Both sides in the ballot fight over the charter cap are out knocking on doors in the run-up to Election Day. The public faces of each campaign are students, parents and teachers, pleading for fairness and excellence in every child’s education.  Behind the scenes, though, an unprecedented clash of titans is taking place.  Supporters of Question 2 — the ballot measure that would raise the cap on the number of charter schools allowed to operate in Massachusetts — have contributed $19.5 million to the campaign; opponents have kicked in $13.4 million, according to filing data kept by the state Office of Campaign & Political Finance.  Together that makes almost $33 million — more than twice the $15 million spent, mostly by gaming interests, in the 2014 casino debate, which had been the state’s most expensive campaign on a ballot question.
And very little of that money comes from small, Bernie Sanders-sized donations.

Why do Finnish pupils succeed with less homework?
BBC by Sean Coughlan Education correspondent 27 October 2016
How do Finnish youngsters spend less time in school, get less homework and still come out with some of the best results in the world?
The question gets to the heart of a lot of parental angst about hard work and too much pressure on children in school.  Parents facing all those kitchen table arguments over homework might wonder about its value if the Finns are getting on just fine without burning the midnight oil.
As the OECD think tank says: "One of the most striking facts about Finnish schools is that their students have fewer hours of instruction than students in any other OECD country."

Divide, then rule: How the weird science of U.S. gerrymandering works
Employing voter algorithms and modern mapping software, writes Marcus Gee, American politicians have made gerrymandering planned and precise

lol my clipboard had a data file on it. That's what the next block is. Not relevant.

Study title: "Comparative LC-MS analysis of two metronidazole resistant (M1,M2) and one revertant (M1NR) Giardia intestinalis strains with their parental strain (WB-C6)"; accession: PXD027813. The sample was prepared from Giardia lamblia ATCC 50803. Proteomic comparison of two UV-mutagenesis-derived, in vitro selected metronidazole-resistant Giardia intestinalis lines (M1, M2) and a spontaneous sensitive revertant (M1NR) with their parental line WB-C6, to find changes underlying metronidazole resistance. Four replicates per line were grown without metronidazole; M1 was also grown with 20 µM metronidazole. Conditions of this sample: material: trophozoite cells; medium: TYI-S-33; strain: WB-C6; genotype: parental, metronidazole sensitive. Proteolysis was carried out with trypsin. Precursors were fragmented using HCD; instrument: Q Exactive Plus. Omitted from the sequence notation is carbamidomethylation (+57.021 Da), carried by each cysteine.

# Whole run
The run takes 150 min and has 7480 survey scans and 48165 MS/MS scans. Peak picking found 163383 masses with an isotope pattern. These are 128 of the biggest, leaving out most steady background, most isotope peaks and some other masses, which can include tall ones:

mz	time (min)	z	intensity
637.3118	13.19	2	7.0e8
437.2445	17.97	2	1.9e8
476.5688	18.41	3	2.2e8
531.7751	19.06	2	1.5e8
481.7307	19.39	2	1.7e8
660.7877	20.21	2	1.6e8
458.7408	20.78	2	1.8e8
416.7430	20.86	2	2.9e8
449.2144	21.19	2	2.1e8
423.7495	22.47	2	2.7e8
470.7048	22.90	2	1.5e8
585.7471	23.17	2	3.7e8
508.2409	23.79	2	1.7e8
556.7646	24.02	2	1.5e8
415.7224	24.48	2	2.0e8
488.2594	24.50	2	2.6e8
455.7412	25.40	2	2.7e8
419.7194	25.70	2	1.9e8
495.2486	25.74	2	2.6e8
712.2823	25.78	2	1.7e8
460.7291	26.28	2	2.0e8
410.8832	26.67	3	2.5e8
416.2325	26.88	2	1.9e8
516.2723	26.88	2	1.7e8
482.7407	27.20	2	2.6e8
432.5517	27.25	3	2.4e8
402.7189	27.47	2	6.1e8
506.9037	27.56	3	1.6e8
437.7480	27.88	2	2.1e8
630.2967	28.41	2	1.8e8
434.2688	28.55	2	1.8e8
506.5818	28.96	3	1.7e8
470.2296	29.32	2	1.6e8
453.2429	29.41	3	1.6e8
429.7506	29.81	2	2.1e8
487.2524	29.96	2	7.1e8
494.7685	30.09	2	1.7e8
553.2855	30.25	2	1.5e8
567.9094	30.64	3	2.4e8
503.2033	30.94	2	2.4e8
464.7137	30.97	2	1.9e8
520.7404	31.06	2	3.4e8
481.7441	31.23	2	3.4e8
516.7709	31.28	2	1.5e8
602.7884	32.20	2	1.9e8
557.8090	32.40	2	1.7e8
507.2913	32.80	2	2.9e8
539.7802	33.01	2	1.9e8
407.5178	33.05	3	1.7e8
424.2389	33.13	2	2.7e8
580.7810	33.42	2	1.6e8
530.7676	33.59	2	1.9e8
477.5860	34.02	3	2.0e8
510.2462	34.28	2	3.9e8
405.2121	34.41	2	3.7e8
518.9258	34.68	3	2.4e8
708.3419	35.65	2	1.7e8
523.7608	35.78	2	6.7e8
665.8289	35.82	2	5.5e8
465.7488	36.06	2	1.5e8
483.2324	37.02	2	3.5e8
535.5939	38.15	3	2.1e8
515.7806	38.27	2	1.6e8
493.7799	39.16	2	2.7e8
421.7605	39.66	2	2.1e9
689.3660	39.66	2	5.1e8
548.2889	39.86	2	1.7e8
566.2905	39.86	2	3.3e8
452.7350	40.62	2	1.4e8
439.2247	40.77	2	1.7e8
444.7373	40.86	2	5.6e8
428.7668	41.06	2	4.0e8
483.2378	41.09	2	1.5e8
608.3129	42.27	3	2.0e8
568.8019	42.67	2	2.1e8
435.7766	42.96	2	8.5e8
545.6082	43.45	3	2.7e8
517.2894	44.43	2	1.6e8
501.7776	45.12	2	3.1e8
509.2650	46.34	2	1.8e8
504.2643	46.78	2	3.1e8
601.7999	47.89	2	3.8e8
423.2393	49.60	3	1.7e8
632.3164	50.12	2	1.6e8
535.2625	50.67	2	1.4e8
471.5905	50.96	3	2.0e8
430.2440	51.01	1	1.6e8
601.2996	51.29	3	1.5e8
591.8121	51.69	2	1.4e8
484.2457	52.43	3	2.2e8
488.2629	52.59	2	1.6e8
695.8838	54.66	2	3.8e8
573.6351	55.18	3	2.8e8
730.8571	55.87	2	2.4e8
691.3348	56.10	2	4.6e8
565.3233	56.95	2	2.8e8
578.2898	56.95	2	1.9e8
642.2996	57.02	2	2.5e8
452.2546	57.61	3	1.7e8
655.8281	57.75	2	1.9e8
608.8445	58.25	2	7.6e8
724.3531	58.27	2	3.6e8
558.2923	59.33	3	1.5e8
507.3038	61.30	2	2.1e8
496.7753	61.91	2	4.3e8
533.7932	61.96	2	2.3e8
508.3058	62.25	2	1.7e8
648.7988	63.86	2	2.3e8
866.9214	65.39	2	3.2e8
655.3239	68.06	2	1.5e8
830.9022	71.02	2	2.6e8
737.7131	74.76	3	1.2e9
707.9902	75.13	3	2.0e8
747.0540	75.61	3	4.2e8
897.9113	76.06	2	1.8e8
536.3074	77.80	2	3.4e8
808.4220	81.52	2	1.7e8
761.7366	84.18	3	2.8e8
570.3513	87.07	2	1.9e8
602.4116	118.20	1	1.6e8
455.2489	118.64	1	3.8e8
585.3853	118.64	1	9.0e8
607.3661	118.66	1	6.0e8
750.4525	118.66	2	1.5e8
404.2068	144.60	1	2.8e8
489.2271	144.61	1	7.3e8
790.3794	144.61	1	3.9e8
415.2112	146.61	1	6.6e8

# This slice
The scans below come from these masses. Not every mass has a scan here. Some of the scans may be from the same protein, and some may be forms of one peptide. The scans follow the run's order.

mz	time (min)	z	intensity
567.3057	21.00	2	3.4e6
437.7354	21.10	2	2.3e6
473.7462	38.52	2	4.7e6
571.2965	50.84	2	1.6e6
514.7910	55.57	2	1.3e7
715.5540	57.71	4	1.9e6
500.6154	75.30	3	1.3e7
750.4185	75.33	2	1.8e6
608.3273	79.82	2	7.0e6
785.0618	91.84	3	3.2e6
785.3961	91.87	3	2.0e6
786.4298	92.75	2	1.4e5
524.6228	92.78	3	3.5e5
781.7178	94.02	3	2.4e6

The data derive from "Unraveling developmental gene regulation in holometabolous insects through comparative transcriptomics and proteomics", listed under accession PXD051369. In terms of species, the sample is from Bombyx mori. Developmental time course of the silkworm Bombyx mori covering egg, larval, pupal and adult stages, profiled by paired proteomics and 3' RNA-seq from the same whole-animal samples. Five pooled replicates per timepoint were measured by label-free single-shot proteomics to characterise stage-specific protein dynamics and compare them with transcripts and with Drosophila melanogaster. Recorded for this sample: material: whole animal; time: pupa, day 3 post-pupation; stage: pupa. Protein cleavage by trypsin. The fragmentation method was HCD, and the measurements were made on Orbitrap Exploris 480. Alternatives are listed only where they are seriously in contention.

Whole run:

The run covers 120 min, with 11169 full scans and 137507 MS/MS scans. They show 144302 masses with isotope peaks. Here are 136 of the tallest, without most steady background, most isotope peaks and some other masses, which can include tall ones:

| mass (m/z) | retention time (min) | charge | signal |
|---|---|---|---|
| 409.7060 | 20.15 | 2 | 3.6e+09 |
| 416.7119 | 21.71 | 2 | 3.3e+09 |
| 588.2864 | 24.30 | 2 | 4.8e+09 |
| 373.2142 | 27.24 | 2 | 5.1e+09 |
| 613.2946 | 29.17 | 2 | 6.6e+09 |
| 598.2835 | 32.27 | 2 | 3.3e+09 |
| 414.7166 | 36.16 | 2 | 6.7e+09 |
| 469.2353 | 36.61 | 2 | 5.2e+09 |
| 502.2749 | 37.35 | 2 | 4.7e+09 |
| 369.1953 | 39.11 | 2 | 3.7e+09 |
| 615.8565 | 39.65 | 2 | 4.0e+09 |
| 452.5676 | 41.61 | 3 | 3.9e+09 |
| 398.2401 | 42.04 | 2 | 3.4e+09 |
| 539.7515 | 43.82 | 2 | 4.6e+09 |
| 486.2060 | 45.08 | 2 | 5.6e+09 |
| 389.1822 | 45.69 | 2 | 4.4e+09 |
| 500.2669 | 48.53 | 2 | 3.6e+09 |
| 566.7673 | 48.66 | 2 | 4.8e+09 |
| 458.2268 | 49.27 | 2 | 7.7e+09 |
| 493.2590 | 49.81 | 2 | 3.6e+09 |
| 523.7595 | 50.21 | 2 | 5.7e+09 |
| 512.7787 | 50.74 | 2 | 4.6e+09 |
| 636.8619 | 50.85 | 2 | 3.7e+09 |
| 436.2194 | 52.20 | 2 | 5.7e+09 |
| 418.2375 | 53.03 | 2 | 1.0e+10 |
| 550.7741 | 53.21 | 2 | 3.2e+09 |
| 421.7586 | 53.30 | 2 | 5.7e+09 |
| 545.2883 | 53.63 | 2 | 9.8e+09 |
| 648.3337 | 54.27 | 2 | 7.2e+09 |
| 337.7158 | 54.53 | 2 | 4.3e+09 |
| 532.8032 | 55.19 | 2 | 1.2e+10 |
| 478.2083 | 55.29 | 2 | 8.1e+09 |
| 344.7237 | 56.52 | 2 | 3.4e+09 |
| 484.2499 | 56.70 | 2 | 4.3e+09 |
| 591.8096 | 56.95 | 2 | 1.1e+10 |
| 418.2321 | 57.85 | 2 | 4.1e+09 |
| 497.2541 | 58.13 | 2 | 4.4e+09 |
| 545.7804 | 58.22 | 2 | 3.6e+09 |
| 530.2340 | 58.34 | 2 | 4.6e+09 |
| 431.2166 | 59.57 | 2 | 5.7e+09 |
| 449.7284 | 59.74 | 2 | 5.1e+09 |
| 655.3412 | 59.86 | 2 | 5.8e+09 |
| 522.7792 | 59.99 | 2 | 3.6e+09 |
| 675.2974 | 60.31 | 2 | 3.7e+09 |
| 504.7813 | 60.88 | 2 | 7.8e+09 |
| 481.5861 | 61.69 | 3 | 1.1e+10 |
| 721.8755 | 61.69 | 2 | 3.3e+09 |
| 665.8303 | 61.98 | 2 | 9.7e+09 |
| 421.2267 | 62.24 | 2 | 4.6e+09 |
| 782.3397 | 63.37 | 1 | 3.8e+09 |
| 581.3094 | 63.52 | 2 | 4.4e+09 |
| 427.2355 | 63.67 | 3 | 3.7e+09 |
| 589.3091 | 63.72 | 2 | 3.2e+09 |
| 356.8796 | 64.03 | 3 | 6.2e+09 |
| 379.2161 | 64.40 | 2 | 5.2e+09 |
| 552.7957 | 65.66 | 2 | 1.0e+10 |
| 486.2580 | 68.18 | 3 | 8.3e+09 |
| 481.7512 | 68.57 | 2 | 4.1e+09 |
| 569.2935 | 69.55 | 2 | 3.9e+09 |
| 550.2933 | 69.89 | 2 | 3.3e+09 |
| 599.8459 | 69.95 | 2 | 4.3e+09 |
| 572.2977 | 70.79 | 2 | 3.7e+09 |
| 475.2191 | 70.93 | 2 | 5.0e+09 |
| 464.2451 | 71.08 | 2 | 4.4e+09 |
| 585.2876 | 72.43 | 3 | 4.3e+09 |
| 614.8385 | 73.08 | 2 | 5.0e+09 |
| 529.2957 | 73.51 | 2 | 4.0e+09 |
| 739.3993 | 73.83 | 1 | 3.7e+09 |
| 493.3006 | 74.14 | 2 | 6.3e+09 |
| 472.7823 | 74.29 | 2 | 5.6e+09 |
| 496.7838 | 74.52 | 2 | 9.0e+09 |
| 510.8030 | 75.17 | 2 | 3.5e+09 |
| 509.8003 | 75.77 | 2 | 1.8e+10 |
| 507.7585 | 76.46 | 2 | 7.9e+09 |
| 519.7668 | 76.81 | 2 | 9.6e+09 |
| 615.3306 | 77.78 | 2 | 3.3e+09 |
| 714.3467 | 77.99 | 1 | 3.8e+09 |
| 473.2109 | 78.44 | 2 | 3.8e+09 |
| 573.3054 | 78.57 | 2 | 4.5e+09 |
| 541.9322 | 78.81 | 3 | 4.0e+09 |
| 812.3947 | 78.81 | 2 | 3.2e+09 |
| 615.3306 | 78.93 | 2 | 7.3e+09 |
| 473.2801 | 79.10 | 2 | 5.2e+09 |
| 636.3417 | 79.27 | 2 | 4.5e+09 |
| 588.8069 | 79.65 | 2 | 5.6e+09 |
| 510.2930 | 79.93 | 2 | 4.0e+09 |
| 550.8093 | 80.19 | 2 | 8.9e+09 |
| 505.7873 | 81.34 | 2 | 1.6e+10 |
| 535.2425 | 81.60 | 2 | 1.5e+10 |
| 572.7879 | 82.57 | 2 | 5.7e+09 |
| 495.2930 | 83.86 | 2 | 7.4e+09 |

MARCUS GEE ASHEVILLE, N.C. The Globe and Mail Last updated: Friday, Oct. 21, 2016 2:14PM EDT
A year after governor Elbridge Gerry’s radical (and self-serving) redrawing of the Massachusetts political landscape inspired the Boston Gazette cartoonist’s ‘Gerry-Mander,’ this version appeared in the April 2, 1813, edition of the Salem Gazette. Here’s the original page; you can also read the accompanying editorial below.  Donald Trump says the election is rigged. His enemies are trying to steal it from him. That’s nonsense, of course. Out-and-out cheating at the ballot box is vanishingly rare in the United States, thanks to a host of safeguards.  But he’s right in one sense.
American politics is rigged. Both parties do the rigging, and they do it in plain sight, shamelessly and legally and even democratically.  They draw the boundaries of the country’s electoral districts to their own advantage, grouping voters in a way that gives their party the greatest number of wins in Congress and in state legislatures.  Instead of the voters choosing the politicians, the politicians, in effect, choose the voters.  The process is called gerrymandering and it’s as old as the United States. Patrick Henry, a hero of the American Revolution, is said to have colluded in redrawing a Virginia district in an attempt to thwart his rival, James Madison.

These three maps show just how effectively gerrymandering can swing election outcomes
Daily KOS By Stephen Wolf  Thursday Oct 27, 2016 · 9:01 AM EDT
North Carolina is perhaps the ultimate swing state in 2016: It’s the only one with truly competitive races for president, Senate, and governor. Remarkably, though, not a single seat is expected to change hands in the state’s House delegation, where Republicans hold a lopsided 10-to-three advantage over Democrats. While there are many reasons for this, gerrymandering is one of the most important. In this post, we’ll examine why, using the three different maps shown above to demonstrate how wildly divergent outcomes are possible for congressional elections in the very same state.  American congressional and legislative elections almost all take place under a system of single-member districts, where only one candidate can win. That requires breaking up a state into smaller parts to create a redistricting plan. However, voters from each party aren’t equally distributed throughout a state. Although North Carolina is roughly evenly divided between Democrats and Republicans as a whole, big cities vote heavily Democratic while many rural areas lean strongly Republican. Consequently, many districts naturally will favor one party or the other even if we didn’t intend to draw them that way.

Education Bloggers Daily Highlights 10/27/2016